Former Liberal senator Cory Bernardi’s use of US-inspired strategies to bring down Malcolm Turnbull as party leader in 2009 was a key moment in Australia’s history of climate inaction, according to Marian Wilkinson.
Speaking to Crikey editor-in-chief Peter Fray and The Mandarin’s Chris Woods on Tuesday, Wilkinson, author of The Carbon Club: the truth behind Australia’s two decades of climate inaction, discussed the many influences on Australia’s stance on climate change.
The webinar happened to coincide with the release of energy minister Angus Taylor’s first Low Emissions Technology Statement on the government’s Technology Investment Roadmap, outlining $18 billion of investments over the next decade to help Australia transition to a low emissions future.
Wilkinson noted that the idea of embarking on a “transition” to lower emissions has been thrown around a lot, but is “crucial” to Australia. A transition would mean ensuring that workers in fossil fuel industries as well as industries dependent on fossil fuel energy are supported in the move to new industries.
However, Australia plans to use gas as a transitional fuel, which Wilkinson said would face two issues.
The first is that gas can only be transitional for this decade, unless there is successful carbon capture and storage for its emissions. The second is that many other poorer countries also want to develop their gas industries.
“Can Australia say, as a rich first world country, ‘No, we know there’s a limited amount of emissions that can come from gas in the next 10 years, [but] actually we’re gonna have them so you guys can butt out, and Australia should be given a free run on this’. That is our problem, and I don’t think that’s going to happen no matter how much Angus Taylor and Scott Morrison talk about a gas-led recovery,” she said.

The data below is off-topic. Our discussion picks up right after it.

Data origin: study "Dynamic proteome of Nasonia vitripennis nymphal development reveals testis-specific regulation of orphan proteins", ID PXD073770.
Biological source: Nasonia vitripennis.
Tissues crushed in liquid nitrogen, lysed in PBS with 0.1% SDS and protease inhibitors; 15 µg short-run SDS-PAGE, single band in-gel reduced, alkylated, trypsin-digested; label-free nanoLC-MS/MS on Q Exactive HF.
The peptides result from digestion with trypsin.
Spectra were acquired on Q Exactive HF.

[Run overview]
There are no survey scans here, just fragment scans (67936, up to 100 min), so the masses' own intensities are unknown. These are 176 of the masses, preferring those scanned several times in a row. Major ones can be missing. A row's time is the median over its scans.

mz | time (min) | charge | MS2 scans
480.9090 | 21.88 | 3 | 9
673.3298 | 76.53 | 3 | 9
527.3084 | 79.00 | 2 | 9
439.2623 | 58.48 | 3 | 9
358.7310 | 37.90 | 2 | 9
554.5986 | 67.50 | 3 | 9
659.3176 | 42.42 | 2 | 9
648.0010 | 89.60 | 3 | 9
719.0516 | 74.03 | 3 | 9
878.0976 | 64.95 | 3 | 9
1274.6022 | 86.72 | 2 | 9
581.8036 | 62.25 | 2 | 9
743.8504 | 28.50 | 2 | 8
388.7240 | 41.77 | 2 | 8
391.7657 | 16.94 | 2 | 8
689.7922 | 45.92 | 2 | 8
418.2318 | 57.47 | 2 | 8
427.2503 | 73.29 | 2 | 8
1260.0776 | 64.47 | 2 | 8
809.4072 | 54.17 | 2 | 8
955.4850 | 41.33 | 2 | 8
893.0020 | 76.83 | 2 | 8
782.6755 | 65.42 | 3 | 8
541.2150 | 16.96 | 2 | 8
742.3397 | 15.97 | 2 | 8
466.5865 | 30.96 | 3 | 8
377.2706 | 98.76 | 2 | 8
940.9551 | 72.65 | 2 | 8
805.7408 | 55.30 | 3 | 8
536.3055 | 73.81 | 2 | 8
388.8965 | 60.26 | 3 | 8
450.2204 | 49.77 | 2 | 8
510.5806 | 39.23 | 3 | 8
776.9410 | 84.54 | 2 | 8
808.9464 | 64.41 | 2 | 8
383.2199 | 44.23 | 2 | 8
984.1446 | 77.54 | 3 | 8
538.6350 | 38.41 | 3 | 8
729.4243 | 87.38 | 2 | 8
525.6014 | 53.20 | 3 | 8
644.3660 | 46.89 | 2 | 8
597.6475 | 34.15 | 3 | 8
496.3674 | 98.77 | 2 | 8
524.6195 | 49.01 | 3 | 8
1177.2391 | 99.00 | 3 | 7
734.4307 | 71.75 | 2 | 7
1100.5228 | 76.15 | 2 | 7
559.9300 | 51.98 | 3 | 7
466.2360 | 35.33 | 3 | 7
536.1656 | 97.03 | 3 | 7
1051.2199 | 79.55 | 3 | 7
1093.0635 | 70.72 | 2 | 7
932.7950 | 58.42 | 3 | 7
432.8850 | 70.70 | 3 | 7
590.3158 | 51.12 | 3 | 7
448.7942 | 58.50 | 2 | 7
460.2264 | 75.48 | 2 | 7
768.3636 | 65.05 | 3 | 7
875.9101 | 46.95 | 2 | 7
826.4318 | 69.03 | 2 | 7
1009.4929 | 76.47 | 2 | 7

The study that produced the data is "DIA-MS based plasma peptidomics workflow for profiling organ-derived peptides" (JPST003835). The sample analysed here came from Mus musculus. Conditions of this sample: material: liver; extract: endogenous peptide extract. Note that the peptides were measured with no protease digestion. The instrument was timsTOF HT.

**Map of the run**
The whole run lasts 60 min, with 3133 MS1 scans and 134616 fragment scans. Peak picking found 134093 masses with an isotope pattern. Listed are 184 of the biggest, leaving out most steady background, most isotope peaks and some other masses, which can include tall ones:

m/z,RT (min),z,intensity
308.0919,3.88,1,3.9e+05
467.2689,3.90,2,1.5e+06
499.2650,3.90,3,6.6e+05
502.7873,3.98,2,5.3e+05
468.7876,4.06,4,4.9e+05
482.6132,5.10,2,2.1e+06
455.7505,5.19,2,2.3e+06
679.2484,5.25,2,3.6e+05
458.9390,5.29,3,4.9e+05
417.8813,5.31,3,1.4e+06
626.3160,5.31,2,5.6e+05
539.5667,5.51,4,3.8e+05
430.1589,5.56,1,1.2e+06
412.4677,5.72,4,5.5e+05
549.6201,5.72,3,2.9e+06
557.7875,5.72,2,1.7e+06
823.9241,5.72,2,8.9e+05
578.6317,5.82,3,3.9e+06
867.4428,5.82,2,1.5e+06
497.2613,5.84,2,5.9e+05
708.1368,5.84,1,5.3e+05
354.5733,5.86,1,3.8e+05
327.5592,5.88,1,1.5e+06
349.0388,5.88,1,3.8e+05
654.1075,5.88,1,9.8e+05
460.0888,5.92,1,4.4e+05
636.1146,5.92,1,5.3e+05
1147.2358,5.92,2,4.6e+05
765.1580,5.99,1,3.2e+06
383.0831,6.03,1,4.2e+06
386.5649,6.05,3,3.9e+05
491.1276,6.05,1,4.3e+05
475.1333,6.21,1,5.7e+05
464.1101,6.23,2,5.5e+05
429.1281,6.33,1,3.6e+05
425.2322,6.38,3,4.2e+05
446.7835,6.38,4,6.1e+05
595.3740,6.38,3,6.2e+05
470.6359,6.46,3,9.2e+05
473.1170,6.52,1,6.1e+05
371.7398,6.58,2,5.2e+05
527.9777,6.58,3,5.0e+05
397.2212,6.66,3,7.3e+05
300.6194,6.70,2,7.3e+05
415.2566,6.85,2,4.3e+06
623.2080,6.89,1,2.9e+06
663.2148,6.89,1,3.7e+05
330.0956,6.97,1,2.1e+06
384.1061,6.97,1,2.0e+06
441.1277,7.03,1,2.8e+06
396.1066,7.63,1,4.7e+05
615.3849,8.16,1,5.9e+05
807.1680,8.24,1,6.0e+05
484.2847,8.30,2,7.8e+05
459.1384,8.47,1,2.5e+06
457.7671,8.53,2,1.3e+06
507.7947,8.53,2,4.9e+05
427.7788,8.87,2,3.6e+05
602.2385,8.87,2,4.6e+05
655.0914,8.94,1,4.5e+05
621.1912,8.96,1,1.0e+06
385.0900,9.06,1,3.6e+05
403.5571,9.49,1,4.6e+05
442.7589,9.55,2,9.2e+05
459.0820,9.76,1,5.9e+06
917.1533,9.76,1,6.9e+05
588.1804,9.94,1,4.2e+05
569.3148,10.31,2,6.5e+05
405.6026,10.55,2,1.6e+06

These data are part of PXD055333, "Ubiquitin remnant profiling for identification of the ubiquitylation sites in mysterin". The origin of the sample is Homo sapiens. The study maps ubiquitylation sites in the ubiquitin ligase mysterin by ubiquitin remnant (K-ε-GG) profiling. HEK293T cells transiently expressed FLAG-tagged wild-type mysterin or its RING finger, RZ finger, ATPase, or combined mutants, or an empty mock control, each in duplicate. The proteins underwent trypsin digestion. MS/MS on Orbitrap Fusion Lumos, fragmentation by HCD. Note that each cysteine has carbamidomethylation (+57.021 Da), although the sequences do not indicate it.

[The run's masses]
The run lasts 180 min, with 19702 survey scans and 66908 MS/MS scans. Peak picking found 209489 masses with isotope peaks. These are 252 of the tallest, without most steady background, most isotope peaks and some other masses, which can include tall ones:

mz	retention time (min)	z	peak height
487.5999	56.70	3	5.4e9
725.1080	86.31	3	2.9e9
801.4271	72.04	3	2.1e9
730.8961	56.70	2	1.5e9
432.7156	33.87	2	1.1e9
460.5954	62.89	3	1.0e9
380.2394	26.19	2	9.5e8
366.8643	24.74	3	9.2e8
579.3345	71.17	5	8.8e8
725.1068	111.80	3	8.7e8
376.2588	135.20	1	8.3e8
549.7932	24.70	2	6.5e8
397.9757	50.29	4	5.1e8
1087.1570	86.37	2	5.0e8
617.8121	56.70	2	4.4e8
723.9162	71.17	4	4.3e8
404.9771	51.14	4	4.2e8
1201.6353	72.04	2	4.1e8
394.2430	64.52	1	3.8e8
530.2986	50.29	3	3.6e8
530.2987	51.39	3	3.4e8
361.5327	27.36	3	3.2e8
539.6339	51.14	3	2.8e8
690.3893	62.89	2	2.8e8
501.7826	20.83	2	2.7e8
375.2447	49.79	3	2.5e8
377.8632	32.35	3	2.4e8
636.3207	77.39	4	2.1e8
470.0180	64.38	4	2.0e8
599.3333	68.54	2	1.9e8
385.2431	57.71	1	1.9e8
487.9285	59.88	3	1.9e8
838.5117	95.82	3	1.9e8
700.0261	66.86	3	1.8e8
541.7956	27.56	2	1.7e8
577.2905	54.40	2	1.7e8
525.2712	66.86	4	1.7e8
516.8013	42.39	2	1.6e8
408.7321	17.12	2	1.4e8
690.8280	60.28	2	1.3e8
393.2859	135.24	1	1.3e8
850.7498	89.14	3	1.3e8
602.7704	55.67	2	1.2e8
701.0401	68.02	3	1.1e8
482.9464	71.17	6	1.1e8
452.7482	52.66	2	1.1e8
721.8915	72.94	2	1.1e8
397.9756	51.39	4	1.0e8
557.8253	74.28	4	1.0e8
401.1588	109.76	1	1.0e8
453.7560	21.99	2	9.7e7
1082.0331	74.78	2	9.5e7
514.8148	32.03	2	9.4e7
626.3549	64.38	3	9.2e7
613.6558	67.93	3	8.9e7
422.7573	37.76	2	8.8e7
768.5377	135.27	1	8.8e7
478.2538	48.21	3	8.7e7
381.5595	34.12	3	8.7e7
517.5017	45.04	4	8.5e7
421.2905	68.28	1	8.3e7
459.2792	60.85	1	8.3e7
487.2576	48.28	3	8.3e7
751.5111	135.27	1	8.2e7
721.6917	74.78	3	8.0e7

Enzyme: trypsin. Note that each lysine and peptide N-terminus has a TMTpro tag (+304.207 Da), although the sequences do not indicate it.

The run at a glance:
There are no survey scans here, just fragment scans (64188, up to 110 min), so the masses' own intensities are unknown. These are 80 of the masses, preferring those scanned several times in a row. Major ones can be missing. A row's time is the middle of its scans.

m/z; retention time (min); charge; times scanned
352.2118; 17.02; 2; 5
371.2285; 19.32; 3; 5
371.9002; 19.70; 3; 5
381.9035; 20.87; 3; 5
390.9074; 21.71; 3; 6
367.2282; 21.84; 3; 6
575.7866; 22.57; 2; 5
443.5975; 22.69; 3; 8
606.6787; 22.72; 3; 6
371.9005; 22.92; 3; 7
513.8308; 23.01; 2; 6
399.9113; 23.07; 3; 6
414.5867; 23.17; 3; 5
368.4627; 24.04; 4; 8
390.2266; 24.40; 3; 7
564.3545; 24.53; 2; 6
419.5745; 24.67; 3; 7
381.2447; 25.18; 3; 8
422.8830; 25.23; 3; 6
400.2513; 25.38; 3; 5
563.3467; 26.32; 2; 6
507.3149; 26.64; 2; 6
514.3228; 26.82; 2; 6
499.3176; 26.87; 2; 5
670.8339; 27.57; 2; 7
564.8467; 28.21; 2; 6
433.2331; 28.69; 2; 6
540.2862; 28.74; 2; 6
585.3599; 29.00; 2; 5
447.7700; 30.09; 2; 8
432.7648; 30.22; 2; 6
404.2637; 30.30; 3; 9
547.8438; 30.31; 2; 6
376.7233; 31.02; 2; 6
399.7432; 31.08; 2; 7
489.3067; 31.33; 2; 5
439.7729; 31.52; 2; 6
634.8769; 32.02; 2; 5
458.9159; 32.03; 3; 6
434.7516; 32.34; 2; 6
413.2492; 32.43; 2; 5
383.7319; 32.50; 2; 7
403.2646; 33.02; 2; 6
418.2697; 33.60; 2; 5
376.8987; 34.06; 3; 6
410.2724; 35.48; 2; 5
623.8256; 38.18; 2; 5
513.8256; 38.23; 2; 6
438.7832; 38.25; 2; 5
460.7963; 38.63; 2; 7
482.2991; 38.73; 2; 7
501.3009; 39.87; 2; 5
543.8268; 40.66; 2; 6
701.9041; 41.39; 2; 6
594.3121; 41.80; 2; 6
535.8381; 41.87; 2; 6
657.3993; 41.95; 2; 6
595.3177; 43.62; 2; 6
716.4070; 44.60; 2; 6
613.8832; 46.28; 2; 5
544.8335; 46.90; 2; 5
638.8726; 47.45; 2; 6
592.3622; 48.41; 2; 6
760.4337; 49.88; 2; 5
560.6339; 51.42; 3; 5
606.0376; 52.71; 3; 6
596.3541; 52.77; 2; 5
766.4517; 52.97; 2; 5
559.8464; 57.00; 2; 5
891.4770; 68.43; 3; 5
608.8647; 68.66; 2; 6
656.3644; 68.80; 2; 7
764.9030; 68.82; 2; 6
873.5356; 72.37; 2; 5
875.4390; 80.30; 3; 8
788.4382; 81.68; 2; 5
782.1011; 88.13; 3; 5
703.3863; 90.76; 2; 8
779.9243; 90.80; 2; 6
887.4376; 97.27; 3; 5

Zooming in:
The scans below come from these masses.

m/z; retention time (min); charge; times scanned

The influence of the US
The Carbon Club explores two decades of climate inaction in Australia, spurred by influential climate-science sceptics, Australian and US politicians, and business leaders.
Wilkinson noted that one of the “absolute definitive moments” covered in her book occurred in September 2009. At the time, then Prime Minister Kevin Rudd had proposed the Carbon Pollution Reduction Scheme. While then Opposition leader Malcolm Turnbull supported the policy, he needed to get it through his party room.
So, Turnbull went to London to get ideas on how exactly to do that from David Cameron, “the up and coming conservative leader who managed to combine conservatism with climate policy”, Wilkinson said.
At the same time, then Liberal senator Cory Bernardi went to Washington, where he met “key players in the climate sceptic movement”, who were “designing the strategies to defeat legislation in the US Congress”. This included Republican politicians James Inhofe and Jim Sensenbrenner, as well as “a number of climate activists who were helping to drive the civil action campaign, more or less the Tea Party campaign”, Wilkinson said.
“Cory Bernardi got imbued with all this, came back to Australia, and ultimately … that played out in a very spectacular way, right into the policy that not only brought down Malcolm Turnbull, but essentially blew up Kevin Rudd’s climate policy. And for me, that is an amazing example of how it all worked.”
Bernardi’s grassroots campaign within the Liberal party had blindsided Turnbull, as he “had no idea of the depth of the operation against him”, Wilkinson said.
She recounted how she had spoken to a former young liberal activist who had gone to Washington and became familiar with the “right wing republican grassroots strategies that were running at the time”. He ended up helping Bernardi with his strategy, and also later went on to help run the strategy against Julia Gillard’s climate policy.